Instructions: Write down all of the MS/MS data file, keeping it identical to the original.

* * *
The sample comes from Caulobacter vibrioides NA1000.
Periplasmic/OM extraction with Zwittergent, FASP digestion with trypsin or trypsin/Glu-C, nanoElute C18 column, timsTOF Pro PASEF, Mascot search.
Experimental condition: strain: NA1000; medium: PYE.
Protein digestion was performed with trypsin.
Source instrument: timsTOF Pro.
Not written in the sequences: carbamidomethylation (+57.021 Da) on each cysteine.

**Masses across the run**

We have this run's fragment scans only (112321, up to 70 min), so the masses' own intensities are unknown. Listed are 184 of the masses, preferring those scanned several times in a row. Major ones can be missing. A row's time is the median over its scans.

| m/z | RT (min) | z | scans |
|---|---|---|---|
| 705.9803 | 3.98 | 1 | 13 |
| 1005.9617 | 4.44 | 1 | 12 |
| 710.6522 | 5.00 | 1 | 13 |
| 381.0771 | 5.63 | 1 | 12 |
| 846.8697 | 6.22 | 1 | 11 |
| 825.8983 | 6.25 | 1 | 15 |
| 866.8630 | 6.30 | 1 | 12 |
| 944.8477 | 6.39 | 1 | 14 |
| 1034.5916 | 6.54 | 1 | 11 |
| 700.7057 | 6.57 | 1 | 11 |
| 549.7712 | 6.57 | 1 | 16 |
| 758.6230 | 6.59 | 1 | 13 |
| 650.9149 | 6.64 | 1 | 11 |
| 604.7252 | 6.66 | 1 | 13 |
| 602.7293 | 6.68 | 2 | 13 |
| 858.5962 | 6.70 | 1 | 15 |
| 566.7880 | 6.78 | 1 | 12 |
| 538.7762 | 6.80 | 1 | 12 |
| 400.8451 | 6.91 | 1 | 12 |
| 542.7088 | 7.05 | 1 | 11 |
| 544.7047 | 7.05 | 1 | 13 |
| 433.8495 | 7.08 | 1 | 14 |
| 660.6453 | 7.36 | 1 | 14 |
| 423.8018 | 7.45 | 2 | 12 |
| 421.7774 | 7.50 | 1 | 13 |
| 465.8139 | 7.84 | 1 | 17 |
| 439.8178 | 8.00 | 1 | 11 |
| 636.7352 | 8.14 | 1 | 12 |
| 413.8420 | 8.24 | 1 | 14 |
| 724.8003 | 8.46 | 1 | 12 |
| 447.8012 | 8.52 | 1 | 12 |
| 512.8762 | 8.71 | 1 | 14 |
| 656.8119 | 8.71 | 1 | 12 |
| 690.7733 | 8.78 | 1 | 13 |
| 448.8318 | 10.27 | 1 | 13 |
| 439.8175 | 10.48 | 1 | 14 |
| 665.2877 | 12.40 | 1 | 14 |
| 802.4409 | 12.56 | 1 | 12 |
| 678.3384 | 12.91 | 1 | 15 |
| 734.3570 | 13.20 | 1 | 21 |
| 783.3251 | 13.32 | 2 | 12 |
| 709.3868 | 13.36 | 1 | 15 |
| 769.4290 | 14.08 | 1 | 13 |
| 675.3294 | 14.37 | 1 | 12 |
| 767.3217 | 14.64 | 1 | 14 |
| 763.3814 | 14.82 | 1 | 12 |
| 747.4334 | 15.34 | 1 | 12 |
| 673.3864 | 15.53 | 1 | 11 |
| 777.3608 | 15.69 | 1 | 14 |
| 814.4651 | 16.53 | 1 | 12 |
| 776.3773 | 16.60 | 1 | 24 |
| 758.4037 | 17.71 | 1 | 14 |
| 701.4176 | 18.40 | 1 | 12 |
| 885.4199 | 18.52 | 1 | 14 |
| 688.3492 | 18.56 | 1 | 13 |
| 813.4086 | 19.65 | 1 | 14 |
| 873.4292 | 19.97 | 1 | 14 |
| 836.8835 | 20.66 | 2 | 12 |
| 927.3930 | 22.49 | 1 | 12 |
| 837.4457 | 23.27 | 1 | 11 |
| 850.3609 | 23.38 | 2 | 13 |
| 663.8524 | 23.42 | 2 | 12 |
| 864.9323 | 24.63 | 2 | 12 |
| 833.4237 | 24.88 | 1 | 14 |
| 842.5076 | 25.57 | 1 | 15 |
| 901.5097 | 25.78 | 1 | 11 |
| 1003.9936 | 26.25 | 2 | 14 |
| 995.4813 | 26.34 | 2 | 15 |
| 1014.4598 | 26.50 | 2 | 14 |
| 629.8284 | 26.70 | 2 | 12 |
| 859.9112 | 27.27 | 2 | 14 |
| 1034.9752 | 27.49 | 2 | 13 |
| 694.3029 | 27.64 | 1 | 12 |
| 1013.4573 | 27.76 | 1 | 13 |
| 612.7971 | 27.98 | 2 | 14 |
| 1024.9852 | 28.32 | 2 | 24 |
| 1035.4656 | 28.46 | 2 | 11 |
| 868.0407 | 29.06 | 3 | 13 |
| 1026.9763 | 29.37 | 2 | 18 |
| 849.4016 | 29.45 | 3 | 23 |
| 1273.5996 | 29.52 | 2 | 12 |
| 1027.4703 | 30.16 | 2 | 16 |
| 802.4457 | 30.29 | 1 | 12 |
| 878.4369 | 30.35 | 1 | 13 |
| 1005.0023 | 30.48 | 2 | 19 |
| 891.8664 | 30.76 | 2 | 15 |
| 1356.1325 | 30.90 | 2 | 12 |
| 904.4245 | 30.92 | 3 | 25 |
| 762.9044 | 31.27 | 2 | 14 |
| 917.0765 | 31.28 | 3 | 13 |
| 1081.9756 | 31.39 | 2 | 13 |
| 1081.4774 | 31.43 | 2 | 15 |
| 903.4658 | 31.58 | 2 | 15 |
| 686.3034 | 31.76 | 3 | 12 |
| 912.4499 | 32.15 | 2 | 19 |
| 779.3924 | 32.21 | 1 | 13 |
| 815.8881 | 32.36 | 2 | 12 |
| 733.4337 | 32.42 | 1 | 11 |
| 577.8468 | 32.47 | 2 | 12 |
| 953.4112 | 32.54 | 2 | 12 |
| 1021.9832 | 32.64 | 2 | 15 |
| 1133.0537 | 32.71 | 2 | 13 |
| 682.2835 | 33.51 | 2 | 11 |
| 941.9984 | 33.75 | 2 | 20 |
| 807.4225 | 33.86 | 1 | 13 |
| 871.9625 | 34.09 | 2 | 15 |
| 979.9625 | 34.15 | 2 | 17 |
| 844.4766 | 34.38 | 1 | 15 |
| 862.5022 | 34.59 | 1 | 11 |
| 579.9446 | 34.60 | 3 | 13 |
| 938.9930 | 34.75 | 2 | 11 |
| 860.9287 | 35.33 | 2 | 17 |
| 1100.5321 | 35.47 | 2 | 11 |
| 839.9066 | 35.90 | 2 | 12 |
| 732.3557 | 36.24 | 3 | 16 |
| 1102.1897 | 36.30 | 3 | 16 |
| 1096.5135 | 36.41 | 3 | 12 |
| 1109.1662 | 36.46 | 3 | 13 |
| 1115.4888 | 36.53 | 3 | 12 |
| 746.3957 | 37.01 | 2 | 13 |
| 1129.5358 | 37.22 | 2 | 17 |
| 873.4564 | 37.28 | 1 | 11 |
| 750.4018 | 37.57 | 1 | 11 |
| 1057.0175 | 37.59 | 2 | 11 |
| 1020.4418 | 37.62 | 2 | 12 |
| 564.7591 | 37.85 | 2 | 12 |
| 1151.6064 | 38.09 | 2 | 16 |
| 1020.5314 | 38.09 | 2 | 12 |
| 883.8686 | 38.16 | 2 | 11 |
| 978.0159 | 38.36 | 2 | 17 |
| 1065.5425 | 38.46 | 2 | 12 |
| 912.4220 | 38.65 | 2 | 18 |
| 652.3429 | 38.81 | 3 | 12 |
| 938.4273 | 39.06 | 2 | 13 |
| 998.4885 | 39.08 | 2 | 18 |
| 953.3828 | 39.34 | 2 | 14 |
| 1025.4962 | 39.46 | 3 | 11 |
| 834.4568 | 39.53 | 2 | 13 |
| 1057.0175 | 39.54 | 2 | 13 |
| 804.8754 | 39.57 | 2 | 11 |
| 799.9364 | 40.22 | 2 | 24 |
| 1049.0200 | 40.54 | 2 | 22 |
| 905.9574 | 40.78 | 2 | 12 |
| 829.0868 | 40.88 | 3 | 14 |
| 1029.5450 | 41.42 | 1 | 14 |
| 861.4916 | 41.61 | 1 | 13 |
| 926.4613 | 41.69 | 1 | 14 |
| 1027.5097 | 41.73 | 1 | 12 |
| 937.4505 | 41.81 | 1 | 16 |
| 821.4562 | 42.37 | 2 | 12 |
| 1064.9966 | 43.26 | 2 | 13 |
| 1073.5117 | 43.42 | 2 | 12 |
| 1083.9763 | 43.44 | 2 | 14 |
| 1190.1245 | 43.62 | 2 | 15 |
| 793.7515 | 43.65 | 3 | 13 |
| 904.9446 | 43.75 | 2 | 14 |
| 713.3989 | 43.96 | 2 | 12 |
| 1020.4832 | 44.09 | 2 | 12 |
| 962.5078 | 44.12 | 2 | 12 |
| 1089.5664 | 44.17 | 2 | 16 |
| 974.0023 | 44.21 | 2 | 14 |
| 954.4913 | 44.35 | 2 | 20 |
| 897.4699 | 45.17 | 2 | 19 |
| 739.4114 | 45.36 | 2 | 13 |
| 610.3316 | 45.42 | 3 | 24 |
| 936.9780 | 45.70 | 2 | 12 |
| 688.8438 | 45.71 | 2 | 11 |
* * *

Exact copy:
The sample comes from Caulobacter vibrioides NA1000.
Periplasmic/OM extraction with Zwittergent, FASP digestion with trypsin or trypsin/Glu-C, nanoElute C18 column, timsTOF Pro PASEF, Mascot search.
Experimental condition: strain: NA1000; medium: PYE.
Protein digestion was performed with trypsin.
Source instrument: timsTOF Pro.
Not written in the sequences: carbamidomethylation (+57.021 Da) on each cysteine.

**Masses across the run**

We have this run's fragment scans only (112321, up to 70 min), so the masses' own intensities are unknown. Listed are 184 of the masses, preferring those scanned several times in a row. Major ones can be missing. A row's time is the median over its scans.

| m/z | RT (min) | z | scans |
|---|---|---|---|
| 705.9803 | 3.98 | 1 | 13 |
| 1005.9617 | 4.44 | 1 | 12 |
| 710.6522 | 5.00 | 1 | 13 |
| 381.0771 | 5.63 | 1 | 12 |
| 846.8697 | 6.22 | 1 | 11 |
| 825.8983 | 6.25 | 1 | 15 |
| 866.8630 | 6.30 | 1 | 12 |
| 944.8477 | 6.39 | 1 | 14 |
| 1034.5916 | 6.54 | 1 | 11 |
| 700.7057 | 6.57 | 1 | 11 |
| 549.7712 | 6.57 | 1 | 16 |
| 758.6230 | 6.59 | 1 | 13 |
| 650.9149 | 6.64 | 1 | 11 |
| 604.7252 | 6.66 | 1 | 13 |
| 602.7293 | 6.68 | 2 | 13 |
| 858.5962 | 6.70 | 1 | 15 |
| 566.7880 | 6.78 | 1 | 12 |
| 538.7762 | 6.80 | 1 | 12 |
| 400.8451 | 6.91 | 1 | 12 |
| 542.7088 | 7.05 | 1 | 11 |
| 544.7047 | 7.05 | 1 | 13 |
| 433.8495 | 7.08 | 1 | 14 |
| 660.6453 | 7.36 | 1 | 14 |
| 423.8018 | 7.45 | 2 | 12 |
| 421.7774 | 7.50 | 1 | 13 |
| 465.8139 | 7.84 | 1 | 17 |
| 439.8178 | 8.00 | 1 | 11 |
| 636.7352 | 8.14 | 1 | 12 |
| 413.8420 | 8.24 | 1 | 14 |
| 724.8003 | 8.46 | 1 | 12 |
| 447.8012 | 8.52 | 1 | 12 |
| 512.8762 | 8.71 | 1 | 14 |
| 656.8119 | 8.71 | 1 | 12 |
| 690.7733 | 8.78 | 1 | 13 |
| 448.8318 | 10.27 | 1 | 13 |
| 439.8175 | 10.48 | 1 | 14 |
| 665.2877 | 12.40 | 1 | 14 |
| 802.4409 | 12.56 | 1 | 12 |
| 678.3384 | 12.91 | 1 | 15 |
| 734.3570 | 13.20 | 1 | 21 |
| 783.3251 | 13.32 | 2 | 12 |
| 709.3868 | 13.36 | 1 | 15 |
| 769.4290 | 14.08 | 1 | 13 |
| 675.3294 | 14.37 | 1 | 12 |
| 767.3217 | 14.64 | 1 | 14 |
| 763.3814 | 14.82 | 1 | 12 |
| 747.4334 | 15.34 | 1 | 12 |
| 673.3864 | 15.53 | 1 | 11 |
| 777.3608 | 15.69 | 1 | 14 |
| 814.4651 | 16.53 | 1 | 12 |
| 776.3773 | 16.60 | 1 | 24 |
| 758.4037 | 17.71 | 1 | 14 |
| 701.4176 | 18.40 | 1 | 12 |
| 885.4199 | 18.52 | 1 | 14 |
| 688.3492 | 18.56 | 1 | 13 |
| 813.4086 | 19.65 | 1 | 14 |
| 873.4292 | 19.97 | 1 | 14 |
| 836.8835 | 20.66 | 2 | 12 |
| 927.3930 | 22.49 | 1 | 12 |
| 837.4457 | 23.27 | 1 | 11 |
| 850.3609 | 23.38 | 2 | 13 |
| 663.8524 | 23.42 | 2 | 12 |
| 864.9323 | 24.63 | 2 | 12 |
| 833.4237 | 24.88 | 1 | 14 |
| 842.5076 | 25.57 | 1 | 15 |
| 901.5097 | 25.78 | 1 | 11 |
| 1003.9936 | 26.25 | 2 | 14 |
| 995.4813 | 26.34 | 2 | 15 |
| 1014.4598 | 26.50 | 2 | 14 |
| 629.8284 | 26.70 | 2 | 12 |
| 859.9112 | 27.27 | 2 | 14 |
| 1034.9752 | 27.49 | 2 | 13 |
| 694.3029 | 27.64 | 1 | 12 |
| 1013.4573 | 27.76 | 1 | 13 |
| 612.7971 | 27.98 | 2 | 14 |
| 1024.9852 | 28.32 | 2 | 24 |
| 1035.4656 | 28.46 | 2 | 11 |
| 868.0407 | 29.06 | 3 | 13 |
| 1026.9763 | 29.37 | 2 | 18 |
| 849.4016 | 29.45 | 3 | 23 |
| 1273.5996 | 29.52 | 2 | 12 |
| 1027.4703 | 30.16 | 2 | 16 |
| 802.4457 | 30.29 | 1 | 12 |
| 878.4369 | 30.35 | 1 | 13 |
| 1005.0023 | 30.48 | 2 | 19 |
| 891.8664 | 30.76 | 2 | 15 |
| 1356.1325 | 30.90 | 2 | 12 |
| 904.4245 | 30.92 | 3 | 25 |
| 762.9044 | 31.27 | 2 | 14 |
| 917.0765 | 31.28 | 3 | 13 |
| 1081.9756 | 31.39 | 2 | 13 |
| 1081.4774 | 31.43 | 2 | 15 |
| 903.4658 | 31.58 | 2 | 15 |
| 686.3034 | 31.76 | 3 | 12 |
| 912.4499 | 32.15 | 2 | 19 |
| 779.3924 | 32.21 | 1 | 13 |
| 815.8881 | 32.36 | 2 | 12 |
| 733.4337 | 32.42 | 1 | 11 |
| 577.8468 | 32.47 | 2 | 12 |
| 953.4112 | 32.54 | 2 | 12 |
| 1021.9832 | 32.64 | 2 | 15 |
| 1133.0537 | 32.71 | 2 | 13 |
| 682.2835 | 33.51 | 2 | 11 |
| 941.9984 | 33.75 | 2 | 20 |
| 807.4225 | 33.86 | 1 | 13 |
| 871.9625 | 34.09 | 2 | 15 |
| 979.9625 | 34.15 | 2 | 17 |
| 844.4766 | 34.38 | 1 | 15 |
| 862.5022 | 34.59 | 1 | 11 |
| 579.9446 | 34.60 | 3 | 13 |
| 938.9930 | 34.75 | 2 | 11 |
| 860.9287 | 35.33 | 2 | 17 |
| 1100.5321 | 35.47 | 2 | 11 |
| 839.9066 | 35.90 | 2 | 12 |
| 732.3557 | 36.24 | 3 | 16 |
| 1102.1897 | 36.30 | 3 | 16 |
| 1096.5135 | 36.41 | 3 | 12 |
| 1109.1662 | 36.46 | 3 | 13 |
| 1115.4888 | 36.53 | 3 | 12 |
| 746.3957 | 37.01 | 2 | 13 |
| 1129.5358 | 37.22 | 2 | 17 |
| 873.4564 | 37.28 | 1 | 11 |
| 750.4018 | 37.57 | 1 | 11 |
| 1057.0175 | 37.59 | 2 | 11 |
| 1020.4418 | 37.62 | 2 | 12 |
| 564.7591 | 37.85 | 2 | 12 |
| 1151.6064 | 38.09 | 2 | 16 |
| 1020.5314 | 38.09 | 2 | 12 |
| 883.8686 | 38.16 | 2 | 11 |
| 978.0159 | 38.36 | 2 | 17 |
| 1065.5425 | 38.46 | 2 | 12 |
| 912.4220 | 38.65 | 2 | 18 |
| 652.3429 | 38.81 | 3 | 12 |
| 938.4273 | 39.06 | 2 | 13 |
| 998.4885 | 39.08 | 2 | 18 |
| 953.3828 | 39.34 | 2 | 14 |
| 1025.4962 | 39.46 | 3 | 11 |
| 834.4568 | 39.53 | 2 | 13 |
| 1057.0175 | 39.54 | 2 | 13 |
| 804.8754 | 39.57 | 2 | 11 |
| 799.9364 | 40.22 | 2 | 24 |
| 1049.0200 | 40.54 | 2 | 22 |
| 905.9574 | 40.78 | 2 | 12 |
| 829.0868 | 40.88 | 3 | 14 |
| 1029.5450 | 41.42 | 1 | 14 |
| 861.4916 | 41.61 | 1 | 13 |
| 926.4613 | 41.69 | 1 | 14 |
| 1027.5097 | 41.73 | 1 | 12 |
| 937.4505 | 41.81 | 1 | 16 |
| 821.4562 | 42.37 | 2 | 12 |
| 1064.9966 | 43.26 | 2 | 13 |
| 1073.5117 | 43.42 | 2 | 12 |
| 1083.9763 | 43.44 | 2 | 14 |
| 1190.1245 | 43.62 | 2 | 15 |
| 793.7515 | 43.65 | 3 | 13 |
| 904.9446 | 43.75 | 2 | 14 |
| 713.3989 | 43.96 | 2 | 12 |
| 1020.4832 | 44.09 | 2 | 12 |
| 962.5078 | 44.12 | 2 | 12 |
| 1089.5664 | 44.17 | 2 | 16 |
| 974.0023 | 44.21 | 2 | 14 |
| 954.4913 | 44.35 | 2 | 20 |
| 897.4699 | 45.17 | 2 | 19 |
| 739.4114 | 45.36 | 2 | 13 |
| 610.3316 | 45.42 | 3 | 24 |
| 936.9780 | 45.70 | 2 | 12 |
| 688.8438 | 45.71 | 2 | 11 |